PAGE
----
Just as the knowledge of the subtle channels and vital force goes back to the very beginning of Indian mystical speculation - the earliest Upanishads - so does this same knowledge go back thousands of years in ancient China. Only the names are different. Instead of "veins" or conduits (nadis) we find reference to "meridians"; instead of prana the universal life-energy is called ch'i; and instead of Ida and Pingala, solar and lunar, we have reference to yin and yang. But the different attitudes and orientations of the Indian and the Chinese people - the different "folk-souls" (as Rudolph Steiner would say) or collective psyches of these respective races - gave a different direction to their knowledge.
Indian spirituality is other-worldly, the goal being the attainment of a state of eternal existence beyond the cosmos - nirvana or moksha (liberation). The Indian ideal is the renunciate sage - the sadhu or sanyasin - who gives up the world for a life as a homeless yogi and holy-man, dependent on the offerings of others for sustanance. Hence Indian Tantra is orientated to attaining a transcendent state of Liberation.
Chinese culture and spirituality is generally this-worldly. The ideal sage is the Confucian "gentleman" or "superior man", who knows the best way to respond to family, social, or political situations. And although there is a quietist element to the Chinese soul (just as there is an extrovertive one to the Indian) one finds that even Chinese meditation is this-worldly: the cultivation of the vital-force for health and longevity for example (Tai-Chi-Chuan), the search for alchemical immortality, or attuning oneself to the currents or flow of the cosmos (which is the true purpose of the martial arts).
Thus, whereas the Indian and Tibetan yogis cultivated the knowledge and manipulation of the subtle body for the purpose of attaining a transcendent state of liberation, the Chinese sages - the practioners of the Taoist "inner alchemy" - did so for the purpose of rejuvenation and spiritual immortality. It may well be that "all roads lead to Rome" in the end, but the do so from very different directions.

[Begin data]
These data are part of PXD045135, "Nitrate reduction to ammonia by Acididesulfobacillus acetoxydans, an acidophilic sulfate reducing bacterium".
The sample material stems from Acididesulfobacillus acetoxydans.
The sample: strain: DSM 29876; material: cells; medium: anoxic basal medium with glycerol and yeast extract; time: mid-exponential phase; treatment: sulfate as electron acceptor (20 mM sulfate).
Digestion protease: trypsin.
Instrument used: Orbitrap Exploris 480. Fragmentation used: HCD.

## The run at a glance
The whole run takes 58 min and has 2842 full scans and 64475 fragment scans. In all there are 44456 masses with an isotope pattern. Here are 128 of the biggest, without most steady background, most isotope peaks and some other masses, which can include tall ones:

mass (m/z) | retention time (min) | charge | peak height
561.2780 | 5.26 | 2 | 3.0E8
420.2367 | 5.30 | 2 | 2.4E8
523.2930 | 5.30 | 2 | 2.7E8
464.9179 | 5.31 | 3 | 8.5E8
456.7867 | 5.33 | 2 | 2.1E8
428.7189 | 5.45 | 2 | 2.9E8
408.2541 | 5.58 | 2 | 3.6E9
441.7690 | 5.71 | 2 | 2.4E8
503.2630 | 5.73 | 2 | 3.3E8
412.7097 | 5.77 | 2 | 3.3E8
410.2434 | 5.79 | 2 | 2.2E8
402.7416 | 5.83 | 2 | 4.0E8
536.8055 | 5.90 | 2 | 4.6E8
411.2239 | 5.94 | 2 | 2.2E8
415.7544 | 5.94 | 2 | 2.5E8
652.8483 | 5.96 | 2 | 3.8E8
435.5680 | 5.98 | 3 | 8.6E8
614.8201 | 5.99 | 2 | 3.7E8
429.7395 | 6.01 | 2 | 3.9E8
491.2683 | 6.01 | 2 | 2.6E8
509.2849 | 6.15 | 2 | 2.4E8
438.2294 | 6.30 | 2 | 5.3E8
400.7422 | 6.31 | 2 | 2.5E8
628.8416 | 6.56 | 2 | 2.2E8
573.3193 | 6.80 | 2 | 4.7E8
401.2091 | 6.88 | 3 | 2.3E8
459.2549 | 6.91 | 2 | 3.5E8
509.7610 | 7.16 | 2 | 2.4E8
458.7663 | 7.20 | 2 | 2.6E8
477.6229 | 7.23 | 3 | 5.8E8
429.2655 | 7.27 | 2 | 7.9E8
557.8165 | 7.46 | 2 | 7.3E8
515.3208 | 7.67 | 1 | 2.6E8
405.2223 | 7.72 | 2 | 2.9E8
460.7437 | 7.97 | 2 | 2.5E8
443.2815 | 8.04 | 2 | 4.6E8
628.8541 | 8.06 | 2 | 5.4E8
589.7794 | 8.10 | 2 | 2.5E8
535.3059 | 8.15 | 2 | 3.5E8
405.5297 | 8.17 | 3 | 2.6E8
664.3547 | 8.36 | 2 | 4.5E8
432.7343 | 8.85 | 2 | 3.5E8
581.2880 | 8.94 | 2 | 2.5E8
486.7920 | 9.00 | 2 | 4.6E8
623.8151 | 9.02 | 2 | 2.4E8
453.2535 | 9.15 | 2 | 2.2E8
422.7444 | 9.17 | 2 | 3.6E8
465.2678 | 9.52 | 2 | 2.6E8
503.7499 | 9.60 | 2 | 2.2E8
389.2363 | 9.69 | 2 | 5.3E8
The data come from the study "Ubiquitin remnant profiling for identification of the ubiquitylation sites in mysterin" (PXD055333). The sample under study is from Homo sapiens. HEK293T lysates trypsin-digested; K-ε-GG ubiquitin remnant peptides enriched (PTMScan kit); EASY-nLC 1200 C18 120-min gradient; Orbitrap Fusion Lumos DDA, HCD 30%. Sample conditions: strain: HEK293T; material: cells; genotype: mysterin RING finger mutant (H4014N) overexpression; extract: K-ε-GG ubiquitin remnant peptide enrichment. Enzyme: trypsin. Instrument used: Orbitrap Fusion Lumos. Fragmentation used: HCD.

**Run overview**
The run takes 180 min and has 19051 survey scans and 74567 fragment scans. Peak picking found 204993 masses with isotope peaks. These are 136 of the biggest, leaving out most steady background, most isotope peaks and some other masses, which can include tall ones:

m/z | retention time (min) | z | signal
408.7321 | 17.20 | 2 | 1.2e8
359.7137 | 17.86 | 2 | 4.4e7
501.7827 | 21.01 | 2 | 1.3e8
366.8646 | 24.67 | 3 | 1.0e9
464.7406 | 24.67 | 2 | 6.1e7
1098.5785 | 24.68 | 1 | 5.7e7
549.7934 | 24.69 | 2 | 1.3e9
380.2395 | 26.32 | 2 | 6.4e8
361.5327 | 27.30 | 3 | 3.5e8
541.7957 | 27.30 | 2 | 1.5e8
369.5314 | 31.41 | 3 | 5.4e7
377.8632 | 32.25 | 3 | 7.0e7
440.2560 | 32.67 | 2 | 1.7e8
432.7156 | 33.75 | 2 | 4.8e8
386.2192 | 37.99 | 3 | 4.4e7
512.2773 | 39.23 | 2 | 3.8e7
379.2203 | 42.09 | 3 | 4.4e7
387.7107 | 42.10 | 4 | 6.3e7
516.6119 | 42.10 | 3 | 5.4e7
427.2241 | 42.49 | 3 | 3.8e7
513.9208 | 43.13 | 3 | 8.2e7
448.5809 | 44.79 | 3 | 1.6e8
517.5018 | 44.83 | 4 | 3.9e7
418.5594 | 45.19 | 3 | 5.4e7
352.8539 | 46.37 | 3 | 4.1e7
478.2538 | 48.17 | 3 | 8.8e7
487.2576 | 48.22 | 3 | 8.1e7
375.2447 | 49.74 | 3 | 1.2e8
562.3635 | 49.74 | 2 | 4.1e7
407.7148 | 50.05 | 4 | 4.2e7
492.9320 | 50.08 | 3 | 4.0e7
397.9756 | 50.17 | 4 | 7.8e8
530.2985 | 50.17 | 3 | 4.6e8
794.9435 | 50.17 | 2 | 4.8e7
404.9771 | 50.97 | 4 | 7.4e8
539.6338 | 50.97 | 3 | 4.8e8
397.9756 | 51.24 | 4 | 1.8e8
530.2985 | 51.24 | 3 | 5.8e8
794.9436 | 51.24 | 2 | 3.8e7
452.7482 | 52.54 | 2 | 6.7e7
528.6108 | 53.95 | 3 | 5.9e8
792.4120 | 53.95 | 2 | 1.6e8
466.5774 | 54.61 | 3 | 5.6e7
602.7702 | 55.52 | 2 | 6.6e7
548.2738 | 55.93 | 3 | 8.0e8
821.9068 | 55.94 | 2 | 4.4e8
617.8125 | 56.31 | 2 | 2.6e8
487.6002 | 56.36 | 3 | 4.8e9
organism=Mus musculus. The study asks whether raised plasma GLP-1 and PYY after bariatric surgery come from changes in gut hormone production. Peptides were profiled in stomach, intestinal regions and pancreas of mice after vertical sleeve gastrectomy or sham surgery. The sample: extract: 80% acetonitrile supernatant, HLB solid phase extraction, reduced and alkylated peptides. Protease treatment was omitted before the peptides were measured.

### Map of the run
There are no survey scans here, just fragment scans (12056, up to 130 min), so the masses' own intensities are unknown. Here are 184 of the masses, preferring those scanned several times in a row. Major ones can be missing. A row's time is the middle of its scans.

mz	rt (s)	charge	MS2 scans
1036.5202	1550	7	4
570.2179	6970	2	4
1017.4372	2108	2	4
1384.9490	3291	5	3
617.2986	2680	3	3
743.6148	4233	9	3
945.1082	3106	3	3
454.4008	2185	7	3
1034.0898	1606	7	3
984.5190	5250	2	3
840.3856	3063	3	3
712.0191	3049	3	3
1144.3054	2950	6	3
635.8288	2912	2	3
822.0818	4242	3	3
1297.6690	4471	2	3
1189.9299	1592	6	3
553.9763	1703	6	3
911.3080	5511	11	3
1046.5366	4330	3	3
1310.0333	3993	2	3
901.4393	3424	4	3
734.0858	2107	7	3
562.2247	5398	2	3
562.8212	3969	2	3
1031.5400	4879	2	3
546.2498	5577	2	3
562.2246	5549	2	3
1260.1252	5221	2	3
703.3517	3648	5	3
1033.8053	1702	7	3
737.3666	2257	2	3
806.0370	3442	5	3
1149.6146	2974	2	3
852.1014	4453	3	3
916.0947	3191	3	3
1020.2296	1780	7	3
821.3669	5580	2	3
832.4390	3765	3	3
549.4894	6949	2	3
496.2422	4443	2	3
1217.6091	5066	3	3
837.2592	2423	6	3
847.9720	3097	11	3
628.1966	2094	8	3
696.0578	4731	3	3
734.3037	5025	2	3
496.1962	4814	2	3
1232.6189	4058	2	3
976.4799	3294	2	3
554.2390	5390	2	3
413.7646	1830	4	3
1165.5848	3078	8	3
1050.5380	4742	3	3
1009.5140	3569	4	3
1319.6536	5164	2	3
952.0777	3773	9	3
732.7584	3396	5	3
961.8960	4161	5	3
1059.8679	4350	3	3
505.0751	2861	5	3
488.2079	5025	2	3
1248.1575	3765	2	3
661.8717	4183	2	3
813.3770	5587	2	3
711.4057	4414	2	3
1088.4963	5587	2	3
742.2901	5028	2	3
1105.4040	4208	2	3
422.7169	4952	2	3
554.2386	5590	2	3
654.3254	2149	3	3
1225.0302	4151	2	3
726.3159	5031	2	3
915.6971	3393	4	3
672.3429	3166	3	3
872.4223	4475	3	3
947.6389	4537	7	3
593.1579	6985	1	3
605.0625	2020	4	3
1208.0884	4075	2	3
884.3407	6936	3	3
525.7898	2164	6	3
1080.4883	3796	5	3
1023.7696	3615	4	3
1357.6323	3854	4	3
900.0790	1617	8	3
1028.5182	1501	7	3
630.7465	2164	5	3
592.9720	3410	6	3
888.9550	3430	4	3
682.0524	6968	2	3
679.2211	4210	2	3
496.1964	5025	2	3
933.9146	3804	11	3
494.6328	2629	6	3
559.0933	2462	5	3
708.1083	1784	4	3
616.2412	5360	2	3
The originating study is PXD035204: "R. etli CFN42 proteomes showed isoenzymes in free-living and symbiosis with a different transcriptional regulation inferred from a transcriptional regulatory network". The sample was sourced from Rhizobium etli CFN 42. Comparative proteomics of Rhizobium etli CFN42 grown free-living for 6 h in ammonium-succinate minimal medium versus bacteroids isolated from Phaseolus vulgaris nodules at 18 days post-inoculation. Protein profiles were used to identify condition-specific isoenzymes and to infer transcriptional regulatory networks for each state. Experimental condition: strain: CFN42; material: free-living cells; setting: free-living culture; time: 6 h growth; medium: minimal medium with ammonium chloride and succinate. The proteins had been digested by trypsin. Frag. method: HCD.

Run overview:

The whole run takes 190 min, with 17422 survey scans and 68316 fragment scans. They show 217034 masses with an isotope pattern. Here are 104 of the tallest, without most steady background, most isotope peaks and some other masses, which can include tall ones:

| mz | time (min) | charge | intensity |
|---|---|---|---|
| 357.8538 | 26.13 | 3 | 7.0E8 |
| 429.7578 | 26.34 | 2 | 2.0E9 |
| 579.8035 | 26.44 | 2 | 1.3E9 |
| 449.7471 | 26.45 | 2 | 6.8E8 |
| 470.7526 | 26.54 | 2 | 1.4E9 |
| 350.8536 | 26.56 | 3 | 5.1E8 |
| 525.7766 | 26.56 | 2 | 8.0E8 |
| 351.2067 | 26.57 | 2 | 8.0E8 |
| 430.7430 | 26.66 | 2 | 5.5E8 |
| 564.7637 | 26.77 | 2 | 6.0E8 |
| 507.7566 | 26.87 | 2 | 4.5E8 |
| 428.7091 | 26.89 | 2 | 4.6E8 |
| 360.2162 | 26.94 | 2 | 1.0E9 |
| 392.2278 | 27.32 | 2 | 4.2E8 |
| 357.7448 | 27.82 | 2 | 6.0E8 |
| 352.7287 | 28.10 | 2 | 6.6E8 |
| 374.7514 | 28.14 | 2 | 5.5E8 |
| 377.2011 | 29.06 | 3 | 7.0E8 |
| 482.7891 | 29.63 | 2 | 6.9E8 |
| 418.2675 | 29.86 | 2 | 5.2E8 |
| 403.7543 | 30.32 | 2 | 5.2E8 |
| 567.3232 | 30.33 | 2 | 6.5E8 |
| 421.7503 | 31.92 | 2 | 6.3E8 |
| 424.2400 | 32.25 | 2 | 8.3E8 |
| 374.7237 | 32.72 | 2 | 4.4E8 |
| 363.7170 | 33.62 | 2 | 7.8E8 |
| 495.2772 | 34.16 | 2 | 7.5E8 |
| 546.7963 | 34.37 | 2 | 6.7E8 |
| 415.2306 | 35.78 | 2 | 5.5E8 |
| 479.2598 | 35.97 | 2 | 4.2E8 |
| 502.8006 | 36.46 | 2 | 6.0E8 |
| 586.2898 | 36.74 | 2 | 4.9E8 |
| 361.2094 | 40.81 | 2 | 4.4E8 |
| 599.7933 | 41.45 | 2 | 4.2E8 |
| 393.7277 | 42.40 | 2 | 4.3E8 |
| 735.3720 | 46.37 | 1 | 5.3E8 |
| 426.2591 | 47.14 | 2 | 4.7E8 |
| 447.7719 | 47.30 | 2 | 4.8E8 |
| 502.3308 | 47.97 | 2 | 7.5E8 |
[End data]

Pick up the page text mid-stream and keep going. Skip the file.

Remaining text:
Thus in addition to this purely mystical, reclusive Taoism of the Tao-te-Ching the one hand, and to village shamanism and magic on the other, there was a third metaphysical, occult tradition in China that has also been given the term "Taoism". This is a tradition of yogic transformation of the vital-force; the so-called "inner alchemy", because it uses alchemical metaphors and purports to be a quest for immortality. It is this esoteric Taoism which constitutes the native Chinese counterpart to Indian and Tibetan Tantra.
The basic premise of these esotericist and occultist Taoists is that man has only a limited store of vital-force (ch'i). This leaks away through day-to-day activities, and when it's all gone, that's it, the person's dead. But it is possible to make the ch'i go back inside, rather than outwards, and then up the spine to the crown. This obviously is very like the Tantric Kundalini. In ascending, the ch'i progresses through various stations, which are given exotic names like the Elixar-field, the Yellow Hall, the Heaven. These are clearly similiar to the chakras. Now comes the difference with Shakta-tantra. Reaching the top of the head, the ch'i then descends down the front of the body, down to the navel, and then around again, forming a complete circuit. This circuit is known as "The Circulation of the Light", or "The Microcosmic Orbit". Through rhythmic breathing and visualisation, the Taoist yogi can circulate the ch'i, harmonise the polarities of Yin and Yang, attain cosmic consciousness, become an immortal, and return to the Tao
Although there is no actual one on one correspondence to the chakras of Tantra (unless one consider the lower, middle, and higher tan tiens or alchemical cauldrens, which one can equate approximately with the navel, the heart, and the brow chakras), the path that the chi takes along the main acupunture meridians as directed during the Microcosmic Orbit does correspond in part to the chakras of Theosophy and the New Age movement and as described by Barbara Brennan - in other words the "secondary" rather than the "primary" chakras. The following two diagrams from the Ling-shu, an ancient Chinese medical text, describes the grand circulation or microcosmic orbit.
(above) The descending or involuntary circulation runs along the conception vessel meridian from the lower lip, through the chest abdomen to the tip of the spine.
(above) The rising or controlled circulation runs along the governor vessel from the tip of the spine up the spine and over the top of the head to the upper lip.both images from David V. Tansley, Subtle Body - Essence and Shadow, (1977, Art and Imagination Series, Thames and Hudson, London)
This same technique has been taught in a very clear manner by Mantak Chia, who, however, reduces the number of concentration points from those in the above diagram to a number more equivalent with the conventional model of chakras.